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Like Elgin, Gruen used to be one of the biggest watch manufacturers in the U.S. Founded in Cincinnati in the 1870s by German-born watchmaker Dietrich Grün (he would later change the name to Gruen), the company went through several name changes until it just became the Gruen Watch Company in the early 20th century. It was notable for being an American company that produced its own movements in Switzerland — the company maintained a movement production facility in Biel — but its watches were still adjusted, dialed and cased in the U.S.
Gruen introduced many innovations and watches. Grün himself invented the safety pinion, which prevented damage to the movement if the mainspring broke and was incorporated into Gruen movements. Gruen also experimented with watches using super-thin movements (known as the Veri-Thin), and its boldest design — the Curvex — put a curved movement design in a curved rectangular case. Curved rectangular watches, meant to conform with the wearer’s wrist, were popular at the time but used flat movements. Using a curved caliber allowed the inner workings to be larger and more robust, but the watch itself remained thin.
In 1953, the Gruen family sold their interests in the company, and by 1958 the company had been broken up. The U.S. facilities moved from Ohio to New York while the Swiss operations eventually closed in 1977.
Founded in 1884, Lemania produced ébauches movements that were primarily used by other watchmakers. From the beginning, the brand specialized in chronographs, and its know-how with the complication led to some legendary chronograph movements, including the Caliber 1873, used in the original Omega Speedmaster and the simple Caliber 5100 used in a number of watches from Sinn, Tutima, Porsche Design and Omega that became a mainstay in some militaries. Though Lemania mainly focused on building movements, there were a number of Lemania-branded watches produced during the 20th century.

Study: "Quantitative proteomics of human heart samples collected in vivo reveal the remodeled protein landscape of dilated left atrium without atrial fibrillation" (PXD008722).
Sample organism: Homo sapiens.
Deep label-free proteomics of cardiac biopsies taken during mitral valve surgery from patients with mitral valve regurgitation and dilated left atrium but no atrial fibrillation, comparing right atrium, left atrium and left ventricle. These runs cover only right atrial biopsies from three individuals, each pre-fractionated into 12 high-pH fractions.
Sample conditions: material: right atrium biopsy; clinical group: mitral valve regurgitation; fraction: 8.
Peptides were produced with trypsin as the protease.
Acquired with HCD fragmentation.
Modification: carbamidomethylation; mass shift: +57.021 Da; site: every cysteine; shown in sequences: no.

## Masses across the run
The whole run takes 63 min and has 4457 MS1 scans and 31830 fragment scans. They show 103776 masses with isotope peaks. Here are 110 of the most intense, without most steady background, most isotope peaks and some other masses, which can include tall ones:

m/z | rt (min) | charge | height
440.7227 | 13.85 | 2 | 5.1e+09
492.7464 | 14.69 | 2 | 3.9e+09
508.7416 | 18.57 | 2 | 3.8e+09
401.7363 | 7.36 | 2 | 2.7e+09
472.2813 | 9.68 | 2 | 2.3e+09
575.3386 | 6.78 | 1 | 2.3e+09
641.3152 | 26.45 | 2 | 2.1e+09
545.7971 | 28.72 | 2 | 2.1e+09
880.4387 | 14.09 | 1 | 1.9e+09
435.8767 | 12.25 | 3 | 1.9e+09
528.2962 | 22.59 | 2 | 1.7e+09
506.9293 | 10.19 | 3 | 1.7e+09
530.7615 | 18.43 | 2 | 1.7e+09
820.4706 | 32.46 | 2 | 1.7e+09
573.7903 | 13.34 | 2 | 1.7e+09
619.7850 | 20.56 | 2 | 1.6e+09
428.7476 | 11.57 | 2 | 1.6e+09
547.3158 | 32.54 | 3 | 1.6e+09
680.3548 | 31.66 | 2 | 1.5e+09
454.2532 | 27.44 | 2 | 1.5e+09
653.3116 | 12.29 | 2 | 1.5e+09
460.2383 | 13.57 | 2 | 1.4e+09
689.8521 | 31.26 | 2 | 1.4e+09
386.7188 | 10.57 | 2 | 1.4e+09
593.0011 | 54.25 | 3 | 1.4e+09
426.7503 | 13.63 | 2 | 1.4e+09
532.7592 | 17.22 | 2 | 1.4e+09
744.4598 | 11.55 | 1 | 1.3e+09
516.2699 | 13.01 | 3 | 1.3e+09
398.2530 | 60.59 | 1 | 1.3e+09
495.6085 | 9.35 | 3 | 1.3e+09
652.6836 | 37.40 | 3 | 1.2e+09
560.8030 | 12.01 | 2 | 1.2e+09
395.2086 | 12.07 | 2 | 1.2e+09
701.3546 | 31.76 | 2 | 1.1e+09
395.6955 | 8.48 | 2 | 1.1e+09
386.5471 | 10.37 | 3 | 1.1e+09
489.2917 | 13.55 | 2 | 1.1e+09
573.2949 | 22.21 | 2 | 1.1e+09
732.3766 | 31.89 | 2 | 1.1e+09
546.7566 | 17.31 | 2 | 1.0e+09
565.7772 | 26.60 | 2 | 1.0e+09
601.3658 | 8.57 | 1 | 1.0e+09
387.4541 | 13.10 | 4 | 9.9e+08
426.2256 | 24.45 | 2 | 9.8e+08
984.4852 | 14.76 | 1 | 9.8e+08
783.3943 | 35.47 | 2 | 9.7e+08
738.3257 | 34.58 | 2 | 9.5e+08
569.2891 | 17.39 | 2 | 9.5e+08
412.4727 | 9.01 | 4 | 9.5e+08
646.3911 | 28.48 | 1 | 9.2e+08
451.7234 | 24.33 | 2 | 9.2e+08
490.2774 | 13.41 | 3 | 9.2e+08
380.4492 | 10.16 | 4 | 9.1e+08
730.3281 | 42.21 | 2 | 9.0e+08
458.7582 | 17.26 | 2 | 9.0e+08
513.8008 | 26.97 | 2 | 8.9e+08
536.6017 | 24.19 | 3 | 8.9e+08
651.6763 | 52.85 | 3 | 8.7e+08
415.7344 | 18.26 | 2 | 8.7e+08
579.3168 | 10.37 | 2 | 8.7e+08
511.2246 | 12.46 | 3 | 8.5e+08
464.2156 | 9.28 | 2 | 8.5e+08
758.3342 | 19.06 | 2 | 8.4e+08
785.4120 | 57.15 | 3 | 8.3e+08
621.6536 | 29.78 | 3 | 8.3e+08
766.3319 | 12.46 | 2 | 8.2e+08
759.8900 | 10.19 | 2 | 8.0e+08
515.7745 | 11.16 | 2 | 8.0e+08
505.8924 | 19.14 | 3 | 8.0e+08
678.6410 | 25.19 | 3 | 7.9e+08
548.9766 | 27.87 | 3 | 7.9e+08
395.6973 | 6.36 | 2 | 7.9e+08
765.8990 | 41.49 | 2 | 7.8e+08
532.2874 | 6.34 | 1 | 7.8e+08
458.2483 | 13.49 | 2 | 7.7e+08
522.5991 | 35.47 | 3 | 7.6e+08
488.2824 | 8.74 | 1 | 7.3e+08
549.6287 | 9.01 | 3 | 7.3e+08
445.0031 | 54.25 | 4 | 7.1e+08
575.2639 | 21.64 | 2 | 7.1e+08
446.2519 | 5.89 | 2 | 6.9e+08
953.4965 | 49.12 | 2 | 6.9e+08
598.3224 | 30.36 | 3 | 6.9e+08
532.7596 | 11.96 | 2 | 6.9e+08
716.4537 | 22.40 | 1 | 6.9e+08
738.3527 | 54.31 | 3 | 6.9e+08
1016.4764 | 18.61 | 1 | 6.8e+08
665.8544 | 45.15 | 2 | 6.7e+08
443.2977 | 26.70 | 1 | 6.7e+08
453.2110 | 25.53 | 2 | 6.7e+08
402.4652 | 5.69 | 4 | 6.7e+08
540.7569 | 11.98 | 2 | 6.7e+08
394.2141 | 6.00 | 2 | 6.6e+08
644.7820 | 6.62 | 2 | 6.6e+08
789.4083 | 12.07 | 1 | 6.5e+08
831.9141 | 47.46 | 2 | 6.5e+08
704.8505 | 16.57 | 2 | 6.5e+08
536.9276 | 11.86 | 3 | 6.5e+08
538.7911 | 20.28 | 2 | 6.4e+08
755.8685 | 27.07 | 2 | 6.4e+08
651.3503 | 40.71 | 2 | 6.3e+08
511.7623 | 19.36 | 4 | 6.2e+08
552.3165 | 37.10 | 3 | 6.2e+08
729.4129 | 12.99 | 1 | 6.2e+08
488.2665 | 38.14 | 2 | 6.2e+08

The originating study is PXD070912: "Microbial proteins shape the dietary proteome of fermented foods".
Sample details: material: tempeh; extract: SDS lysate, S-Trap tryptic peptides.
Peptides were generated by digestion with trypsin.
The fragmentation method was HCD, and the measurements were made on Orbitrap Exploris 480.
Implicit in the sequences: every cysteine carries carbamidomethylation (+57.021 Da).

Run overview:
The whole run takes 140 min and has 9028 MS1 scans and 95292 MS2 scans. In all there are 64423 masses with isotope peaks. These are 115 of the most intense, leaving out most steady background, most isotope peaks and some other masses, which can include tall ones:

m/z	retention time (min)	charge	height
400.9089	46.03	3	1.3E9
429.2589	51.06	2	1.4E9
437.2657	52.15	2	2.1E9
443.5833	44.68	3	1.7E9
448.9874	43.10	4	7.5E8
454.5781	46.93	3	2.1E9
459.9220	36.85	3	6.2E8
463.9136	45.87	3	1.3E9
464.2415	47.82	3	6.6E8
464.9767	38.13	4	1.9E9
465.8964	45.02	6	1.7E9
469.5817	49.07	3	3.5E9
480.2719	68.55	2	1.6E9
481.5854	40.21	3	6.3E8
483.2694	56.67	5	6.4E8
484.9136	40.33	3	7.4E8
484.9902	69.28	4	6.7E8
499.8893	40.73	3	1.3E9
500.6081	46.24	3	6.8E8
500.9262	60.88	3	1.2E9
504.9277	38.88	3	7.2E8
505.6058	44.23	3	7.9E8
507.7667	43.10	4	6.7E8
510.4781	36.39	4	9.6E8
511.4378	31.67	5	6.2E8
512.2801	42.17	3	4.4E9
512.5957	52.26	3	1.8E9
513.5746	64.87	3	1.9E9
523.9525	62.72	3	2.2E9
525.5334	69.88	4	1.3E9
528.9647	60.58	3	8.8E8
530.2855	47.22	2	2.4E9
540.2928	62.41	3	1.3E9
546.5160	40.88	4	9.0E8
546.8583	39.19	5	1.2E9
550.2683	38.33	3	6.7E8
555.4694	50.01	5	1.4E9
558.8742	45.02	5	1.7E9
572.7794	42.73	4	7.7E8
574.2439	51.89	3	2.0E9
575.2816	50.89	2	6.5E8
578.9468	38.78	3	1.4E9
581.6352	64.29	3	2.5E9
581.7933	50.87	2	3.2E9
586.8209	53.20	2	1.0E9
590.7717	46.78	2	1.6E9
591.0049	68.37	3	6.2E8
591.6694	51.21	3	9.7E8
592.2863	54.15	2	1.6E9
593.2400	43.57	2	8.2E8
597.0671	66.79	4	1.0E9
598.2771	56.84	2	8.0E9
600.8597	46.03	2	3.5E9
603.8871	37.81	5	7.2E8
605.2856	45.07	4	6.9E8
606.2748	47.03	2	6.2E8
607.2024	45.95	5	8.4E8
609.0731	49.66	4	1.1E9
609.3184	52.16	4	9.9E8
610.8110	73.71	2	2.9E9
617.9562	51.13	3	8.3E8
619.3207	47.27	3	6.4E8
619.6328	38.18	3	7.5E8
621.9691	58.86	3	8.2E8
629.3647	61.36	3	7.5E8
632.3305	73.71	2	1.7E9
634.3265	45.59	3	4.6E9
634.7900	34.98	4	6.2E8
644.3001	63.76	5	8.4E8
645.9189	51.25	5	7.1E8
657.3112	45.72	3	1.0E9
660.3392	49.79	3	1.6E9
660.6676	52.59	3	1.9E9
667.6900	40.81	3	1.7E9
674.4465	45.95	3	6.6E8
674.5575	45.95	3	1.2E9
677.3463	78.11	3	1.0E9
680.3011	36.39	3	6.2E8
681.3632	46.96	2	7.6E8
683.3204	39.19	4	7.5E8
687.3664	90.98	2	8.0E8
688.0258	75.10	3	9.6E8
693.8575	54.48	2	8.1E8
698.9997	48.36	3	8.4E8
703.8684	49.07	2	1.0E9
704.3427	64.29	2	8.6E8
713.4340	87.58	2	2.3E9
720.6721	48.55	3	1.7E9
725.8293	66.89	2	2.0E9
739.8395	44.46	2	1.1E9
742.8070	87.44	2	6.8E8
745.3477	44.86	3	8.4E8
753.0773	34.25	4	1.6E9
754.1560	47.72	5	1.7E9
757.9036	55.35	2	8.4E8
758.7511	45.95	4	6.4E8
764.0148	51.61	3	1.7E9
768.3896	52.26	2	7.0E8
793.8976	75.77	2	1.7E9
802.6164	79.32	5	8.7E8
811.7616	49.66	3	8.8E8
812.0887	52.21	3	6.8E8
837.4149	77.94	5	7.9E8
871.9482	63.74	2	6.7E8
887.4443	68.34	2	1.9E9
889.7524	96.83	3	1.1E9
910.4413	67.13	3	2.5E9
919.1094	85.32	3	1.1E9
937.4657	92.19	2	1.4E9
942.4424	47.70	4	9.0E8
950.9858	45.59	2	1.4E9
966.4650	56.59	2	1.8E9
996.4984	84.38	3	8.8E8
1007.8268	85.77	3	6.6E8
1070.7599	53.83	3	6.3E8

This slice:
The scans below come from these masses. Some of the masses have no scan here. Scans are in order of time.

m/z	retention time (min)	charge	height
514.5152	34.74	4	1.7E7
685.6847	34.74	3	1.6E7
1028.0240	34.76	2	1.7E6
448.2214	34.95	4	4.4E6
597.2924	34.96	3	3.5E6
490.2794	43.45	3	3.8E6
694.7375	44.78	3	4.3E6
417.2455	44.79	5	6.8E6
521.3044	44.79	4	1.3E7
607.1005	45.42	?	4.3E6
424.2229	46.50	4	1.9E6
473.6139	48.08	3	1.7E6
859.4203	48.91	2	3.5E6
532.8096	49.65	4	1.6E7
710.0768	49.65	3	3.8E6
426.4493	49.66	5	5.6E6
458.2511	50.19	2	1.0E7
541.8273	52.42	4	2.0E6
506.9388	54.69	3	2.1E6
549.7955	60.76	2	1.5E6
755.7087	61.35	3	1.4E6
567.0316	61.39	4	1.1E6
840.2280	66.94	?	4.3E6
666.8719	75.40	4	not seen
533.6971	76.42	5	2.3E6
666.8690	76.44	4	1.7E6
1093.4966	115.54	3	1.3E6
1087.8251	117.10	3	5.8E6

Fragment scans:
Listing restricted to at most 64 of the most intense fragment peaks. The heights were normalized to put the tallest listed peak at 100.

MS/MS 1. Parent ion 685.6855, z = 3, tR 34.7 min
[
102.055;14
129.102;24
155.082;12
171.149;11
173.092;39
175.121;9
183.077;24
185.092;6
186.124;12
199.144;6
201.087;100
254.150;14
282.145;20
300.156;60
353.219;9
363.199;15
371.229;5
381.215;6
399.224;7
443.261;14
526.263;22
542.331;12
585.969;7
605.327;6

Like many forgotten watch brands from the previous century, Lemania fell with the rise of the quartz watch in the 1970s. The brand was resurrected in the ’80s as Nouvelle Lemania, then acquired by Swatch Group in 1999 along with Breguet. Today the Lemania name is no longer in use, but the company still makes calibers for Breguet and Swatch Group. Lemanias, like many of their tool watch contemporaries from the 20th century, are in vogue with collectors today. While some time-only models can go for under $1,000, chronographs, especially in good shape, will usually set you back at least $1,500.